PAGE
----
In 1867, while working on a rented piece of land in Wisconsin, Charles Woods found a stone he mistook for quartz or topaz. It was, in fact, the 16-carat Eagle Diamond. Woods kept the diamond until he had to sell it because of financial reasons—for $1. Samuel Boyton, who acquired it, had it examined, found it to be a real diamond, and sold it to Tiffany’s for almost $800. Following World War 1, JP Morgan purchased the Eagle Diamond and donated it to New York’s Museum of Natural History. One fall day, three burglars broke in through a bathroom window and stole the diamond, as well as numerous other gems. They were quickly captured and most of the jewels were recovered, with the exception of the Eagle Diamond. Experts believe that it was resold and cut up, as it has never been recovered.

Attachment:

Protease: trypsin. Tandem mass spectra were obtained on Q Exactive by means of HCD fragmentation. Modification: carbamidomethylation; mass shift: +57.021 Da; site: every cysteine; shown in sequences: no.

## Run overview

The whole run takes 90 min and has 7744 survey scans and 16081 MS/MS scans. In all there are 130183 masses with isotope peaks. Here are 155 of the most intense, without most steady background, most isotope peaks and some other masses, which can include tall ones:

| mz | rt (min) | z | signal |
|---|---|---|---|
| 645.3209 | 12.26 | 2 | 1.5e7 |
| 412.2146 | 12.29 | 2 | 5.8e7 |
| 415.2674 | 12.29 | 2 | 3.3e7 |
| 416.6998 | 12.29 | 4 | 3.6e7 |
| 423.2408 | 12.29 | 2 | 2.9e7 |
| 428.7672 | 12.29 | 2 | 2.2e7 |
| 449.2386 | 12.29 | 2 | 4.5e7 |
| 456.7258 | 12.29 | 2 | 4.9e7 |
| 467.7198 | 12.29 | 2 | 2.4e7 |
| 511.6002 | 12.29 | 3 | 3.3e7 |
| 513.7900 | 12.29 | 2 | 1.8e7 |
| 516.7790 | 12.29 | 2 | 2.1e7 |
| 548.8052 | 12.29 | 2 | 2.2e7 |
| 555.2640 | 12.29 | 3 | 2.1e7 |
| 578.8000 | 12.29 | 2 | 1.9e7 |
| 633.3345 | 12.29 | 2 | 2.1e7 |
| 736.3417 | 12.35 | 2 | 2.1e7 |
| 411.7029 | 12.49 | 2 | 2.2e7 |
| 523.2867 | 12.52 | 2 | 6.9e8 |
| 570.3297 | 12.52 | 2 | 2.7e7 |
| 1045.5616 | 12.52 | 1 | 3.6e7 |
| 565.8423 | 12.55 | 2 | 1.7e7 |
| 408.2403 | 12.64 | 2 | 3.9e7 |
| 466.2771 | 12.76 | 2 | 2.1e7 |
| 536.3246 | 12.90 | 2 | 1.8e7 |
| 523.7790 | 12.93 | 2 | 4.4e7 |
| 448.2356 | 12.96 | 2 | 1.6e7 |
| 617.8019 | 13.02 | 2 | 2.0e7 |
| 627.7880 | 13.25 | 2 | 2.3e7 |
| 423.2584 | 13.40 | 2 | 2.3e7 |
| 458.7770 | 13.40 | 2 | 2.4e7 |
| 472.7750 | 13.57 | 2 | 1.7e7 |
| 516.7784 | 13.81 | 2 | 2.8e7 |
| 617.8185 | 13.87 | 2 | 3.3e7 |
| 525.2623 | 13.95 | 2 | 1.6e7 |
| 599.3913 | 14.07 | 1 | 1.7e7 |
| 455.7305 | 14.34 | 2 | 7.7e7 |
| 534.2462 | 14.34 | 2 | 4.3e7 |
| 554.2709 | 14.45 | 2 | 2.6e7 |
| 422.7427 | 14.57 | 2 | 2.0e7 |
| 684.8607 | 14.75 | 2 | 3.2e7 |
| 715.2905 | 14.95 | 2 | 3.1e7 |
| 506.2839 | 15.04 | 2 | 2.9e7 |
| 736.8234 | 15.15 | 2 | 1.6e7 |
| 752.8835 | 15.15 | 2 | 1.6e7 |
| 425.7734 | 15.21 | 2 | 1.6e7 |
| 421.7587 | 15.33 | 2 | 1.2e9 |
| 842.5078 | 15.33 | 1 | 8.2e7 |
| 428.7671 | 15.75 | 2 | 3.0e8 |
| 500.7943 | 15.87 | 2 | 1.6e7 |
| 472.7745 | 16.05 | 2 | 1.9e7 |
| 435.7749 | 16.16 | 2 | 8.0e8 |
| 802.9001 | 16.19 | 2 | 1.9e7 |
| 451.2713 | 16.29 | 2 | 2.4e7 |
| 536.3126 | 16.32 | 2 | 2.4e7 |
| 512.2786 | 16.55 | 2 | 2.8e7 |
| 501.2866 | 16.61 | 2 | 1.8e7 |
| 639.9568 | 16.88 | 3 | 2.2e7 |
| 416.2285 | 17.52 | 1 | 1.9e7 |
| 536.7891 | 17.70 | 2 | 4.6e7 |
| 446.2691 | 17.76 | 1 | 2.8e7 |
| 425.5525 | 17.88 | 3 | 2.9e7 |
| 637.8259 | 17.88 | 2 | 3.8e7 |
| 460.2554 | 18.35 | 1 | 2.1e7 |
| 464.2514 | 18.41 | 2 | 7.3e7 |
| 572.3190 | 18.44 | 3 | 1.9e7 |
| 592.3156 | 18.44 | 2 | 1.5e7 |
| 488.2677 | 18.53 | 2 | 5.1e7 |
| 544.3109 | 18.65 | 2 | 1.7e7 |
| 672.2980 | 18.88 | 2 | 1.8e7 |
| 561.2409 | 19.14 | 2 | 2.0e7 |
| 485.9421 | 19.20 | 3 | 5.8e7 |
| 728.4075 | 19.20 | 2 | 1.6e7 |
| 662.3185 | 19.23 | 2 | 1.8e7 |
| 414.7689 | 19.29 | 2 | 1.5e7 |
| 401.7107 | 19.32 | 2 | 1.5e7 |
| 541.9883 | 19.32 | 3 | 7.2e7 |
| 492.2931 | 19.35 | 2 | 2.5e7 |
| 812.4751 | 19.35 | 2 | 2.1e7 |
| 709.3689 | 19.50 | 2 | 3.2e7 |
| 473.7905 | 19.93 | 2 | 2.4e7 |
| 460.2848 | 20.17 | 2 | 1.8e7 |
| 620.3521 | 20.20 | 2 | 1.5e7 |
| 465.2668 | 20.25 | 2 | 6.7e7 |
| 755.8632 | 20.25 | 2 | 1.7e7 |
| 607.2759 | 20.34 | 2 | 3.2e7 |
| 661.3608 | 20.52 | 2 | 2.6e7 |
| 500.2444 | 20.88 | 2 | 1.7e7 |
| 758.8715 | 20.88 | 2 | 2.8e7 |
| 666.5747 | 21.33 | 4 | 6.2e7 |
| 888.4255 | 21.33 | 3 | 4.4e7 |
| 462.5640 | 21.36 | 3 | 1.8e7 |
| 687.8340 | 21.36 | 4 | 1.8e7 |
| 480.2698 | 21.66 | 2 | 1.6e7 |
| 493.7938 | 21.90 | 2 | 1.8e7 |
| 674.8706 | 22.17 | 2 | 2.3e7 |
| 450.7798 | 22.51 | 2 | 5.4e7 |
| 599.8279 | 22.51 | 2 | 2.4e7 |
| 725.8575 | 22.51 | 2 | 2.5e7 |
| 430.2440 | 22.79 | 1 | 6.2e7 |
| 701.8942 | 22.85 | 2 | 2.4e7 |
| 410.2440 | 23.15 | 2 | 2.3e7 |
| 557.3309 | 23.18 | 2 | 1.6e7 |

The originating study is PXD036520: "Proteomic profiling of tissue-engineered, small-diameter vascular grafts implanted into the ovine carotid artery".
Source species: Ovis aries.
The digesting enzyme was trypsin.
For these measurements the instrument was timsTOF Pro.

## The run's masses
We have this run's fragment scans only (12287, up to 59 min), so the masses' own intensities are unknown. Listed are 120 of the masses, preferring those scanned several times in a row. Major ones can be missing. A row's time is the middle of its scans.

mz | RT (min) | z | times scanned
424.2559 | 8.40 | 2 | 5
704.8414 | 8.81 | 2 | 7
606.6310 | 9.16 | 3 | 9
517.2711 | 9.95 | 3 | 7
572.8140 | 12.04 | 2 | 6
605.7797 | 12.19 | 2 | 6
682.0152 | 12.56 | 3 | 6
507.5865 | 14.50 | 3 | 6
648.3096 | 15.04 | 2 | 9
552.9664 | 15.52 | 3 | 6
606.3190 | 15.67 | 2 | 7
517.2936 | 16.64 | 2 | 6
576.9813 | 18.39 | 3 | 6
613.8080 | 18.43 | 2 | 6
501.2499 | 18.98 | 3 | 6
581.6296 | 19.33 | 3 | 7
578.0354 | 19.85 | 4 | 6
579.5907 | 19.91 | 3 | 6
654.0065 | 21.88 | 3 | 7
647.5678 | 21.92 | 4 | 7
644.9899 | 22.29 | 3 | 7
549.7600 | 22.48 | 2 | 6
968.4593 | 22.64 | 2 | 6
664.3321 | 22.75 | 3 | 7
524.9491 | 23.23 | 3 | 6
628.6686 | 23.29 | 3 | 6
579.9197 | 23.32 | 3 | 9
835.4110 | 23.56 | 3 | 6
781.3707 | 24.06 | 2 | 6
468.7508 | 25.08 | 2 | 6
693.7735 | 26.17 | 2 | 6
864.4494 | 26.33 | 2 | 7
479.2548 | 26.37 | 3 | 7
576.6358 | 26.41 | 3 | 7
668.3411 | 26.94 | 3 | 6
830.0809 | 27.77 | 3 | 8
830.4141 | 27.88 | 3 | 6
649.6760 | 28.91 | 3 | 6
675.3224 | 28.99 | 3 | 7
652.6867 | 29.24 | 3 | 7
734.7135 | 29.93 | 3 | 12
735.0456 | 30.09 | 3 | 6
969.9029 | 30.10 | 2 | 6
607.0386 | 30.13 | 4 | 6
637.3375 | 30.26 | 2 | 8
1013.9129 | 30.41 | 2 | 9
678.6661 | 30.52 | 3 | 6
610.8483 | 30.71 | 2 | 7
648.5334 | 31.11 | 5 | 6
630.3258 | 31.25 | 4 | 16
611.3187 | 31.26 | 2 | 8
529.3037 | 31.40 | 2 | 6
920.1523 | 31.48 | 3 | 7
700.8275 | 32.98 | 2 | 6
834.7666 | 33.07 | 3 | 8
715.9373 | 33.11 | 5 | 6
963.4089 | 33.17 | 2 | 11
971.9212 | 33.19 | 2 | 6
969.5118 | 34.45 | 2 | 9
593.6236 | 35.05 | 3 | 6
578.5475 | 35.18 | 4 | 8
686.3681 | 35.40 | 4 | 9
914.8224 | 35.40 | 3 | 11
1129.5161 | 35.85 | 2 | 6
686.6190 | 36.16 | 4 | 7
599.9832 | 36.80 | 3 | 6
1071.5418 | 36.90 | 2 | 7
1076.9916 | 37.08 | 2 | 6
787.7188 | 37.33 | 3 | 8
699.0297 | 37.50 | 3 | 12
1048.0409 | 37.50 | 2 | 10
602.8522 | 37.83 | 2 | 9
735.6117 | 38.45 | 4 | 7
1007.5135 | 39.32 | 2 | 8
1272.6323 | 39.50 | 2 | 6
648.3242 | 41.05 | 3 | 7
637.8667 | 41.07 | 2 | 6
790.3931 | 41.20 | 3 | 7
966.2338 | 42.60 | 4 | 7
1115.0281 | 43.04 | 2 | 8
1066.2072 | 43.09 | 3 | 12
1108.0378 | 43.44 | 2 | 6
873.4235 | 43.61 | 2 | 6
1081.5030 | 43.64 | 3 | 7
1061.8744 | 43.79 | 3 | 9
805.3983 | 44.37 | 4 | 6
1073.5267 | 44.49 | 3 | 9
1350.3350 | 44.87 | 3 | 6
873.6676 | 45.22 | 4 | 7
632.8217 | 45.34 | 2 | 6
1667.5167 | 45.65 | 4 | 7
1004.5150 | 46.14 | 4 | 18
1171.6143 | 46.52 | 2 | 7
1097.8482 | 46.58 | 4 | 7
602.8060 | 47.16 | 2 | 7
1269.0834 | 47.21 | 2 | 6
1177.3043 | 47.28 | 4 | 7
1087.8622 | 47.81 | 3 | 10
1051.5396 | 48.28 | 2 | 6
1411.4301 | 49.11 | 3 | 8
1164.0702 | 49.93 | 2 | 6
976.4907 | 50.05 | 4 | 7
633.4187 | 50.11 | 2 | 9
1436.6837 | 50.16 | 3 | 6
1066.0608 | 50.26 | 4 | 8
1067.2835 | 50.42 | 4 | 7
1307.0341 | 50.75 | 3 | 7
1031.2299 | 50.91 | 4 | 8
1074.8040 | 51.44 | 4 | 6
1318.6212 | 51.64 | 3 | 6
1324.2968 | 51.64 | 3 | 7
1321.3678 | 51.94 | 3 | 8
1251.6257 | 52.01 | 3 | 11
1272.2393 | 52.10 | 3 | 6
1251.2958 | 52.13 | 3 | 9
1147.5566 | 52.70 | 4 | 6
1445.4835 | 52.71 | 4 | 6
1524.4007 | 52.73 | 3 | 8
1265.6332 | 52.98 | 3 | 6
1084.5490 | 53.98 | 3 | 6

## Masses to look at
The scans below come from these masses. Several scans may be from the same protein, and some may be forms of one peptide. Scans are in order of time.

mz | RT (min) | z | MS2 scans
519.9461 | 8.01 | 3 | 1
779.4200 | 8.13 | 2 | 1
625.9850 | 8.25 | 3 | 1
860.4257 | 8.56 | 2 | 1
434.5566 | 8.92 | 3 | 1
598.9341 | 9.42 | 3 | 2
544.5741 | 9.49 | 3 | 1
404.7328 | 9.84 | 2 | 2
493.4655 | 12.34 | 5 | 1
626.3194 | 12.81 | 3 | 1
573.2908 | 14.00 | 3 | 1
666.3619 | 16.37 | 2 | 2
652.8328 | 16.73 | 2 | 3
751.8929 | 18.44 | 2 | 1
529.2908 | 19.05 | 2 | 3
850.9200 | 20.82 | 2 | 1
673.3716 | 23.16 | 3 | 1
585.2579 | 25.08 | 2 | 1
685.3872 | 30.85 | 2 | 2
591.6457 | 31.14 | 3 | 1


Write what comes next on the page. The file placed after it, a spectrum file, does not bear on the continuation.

Source: Hamilton Jewelers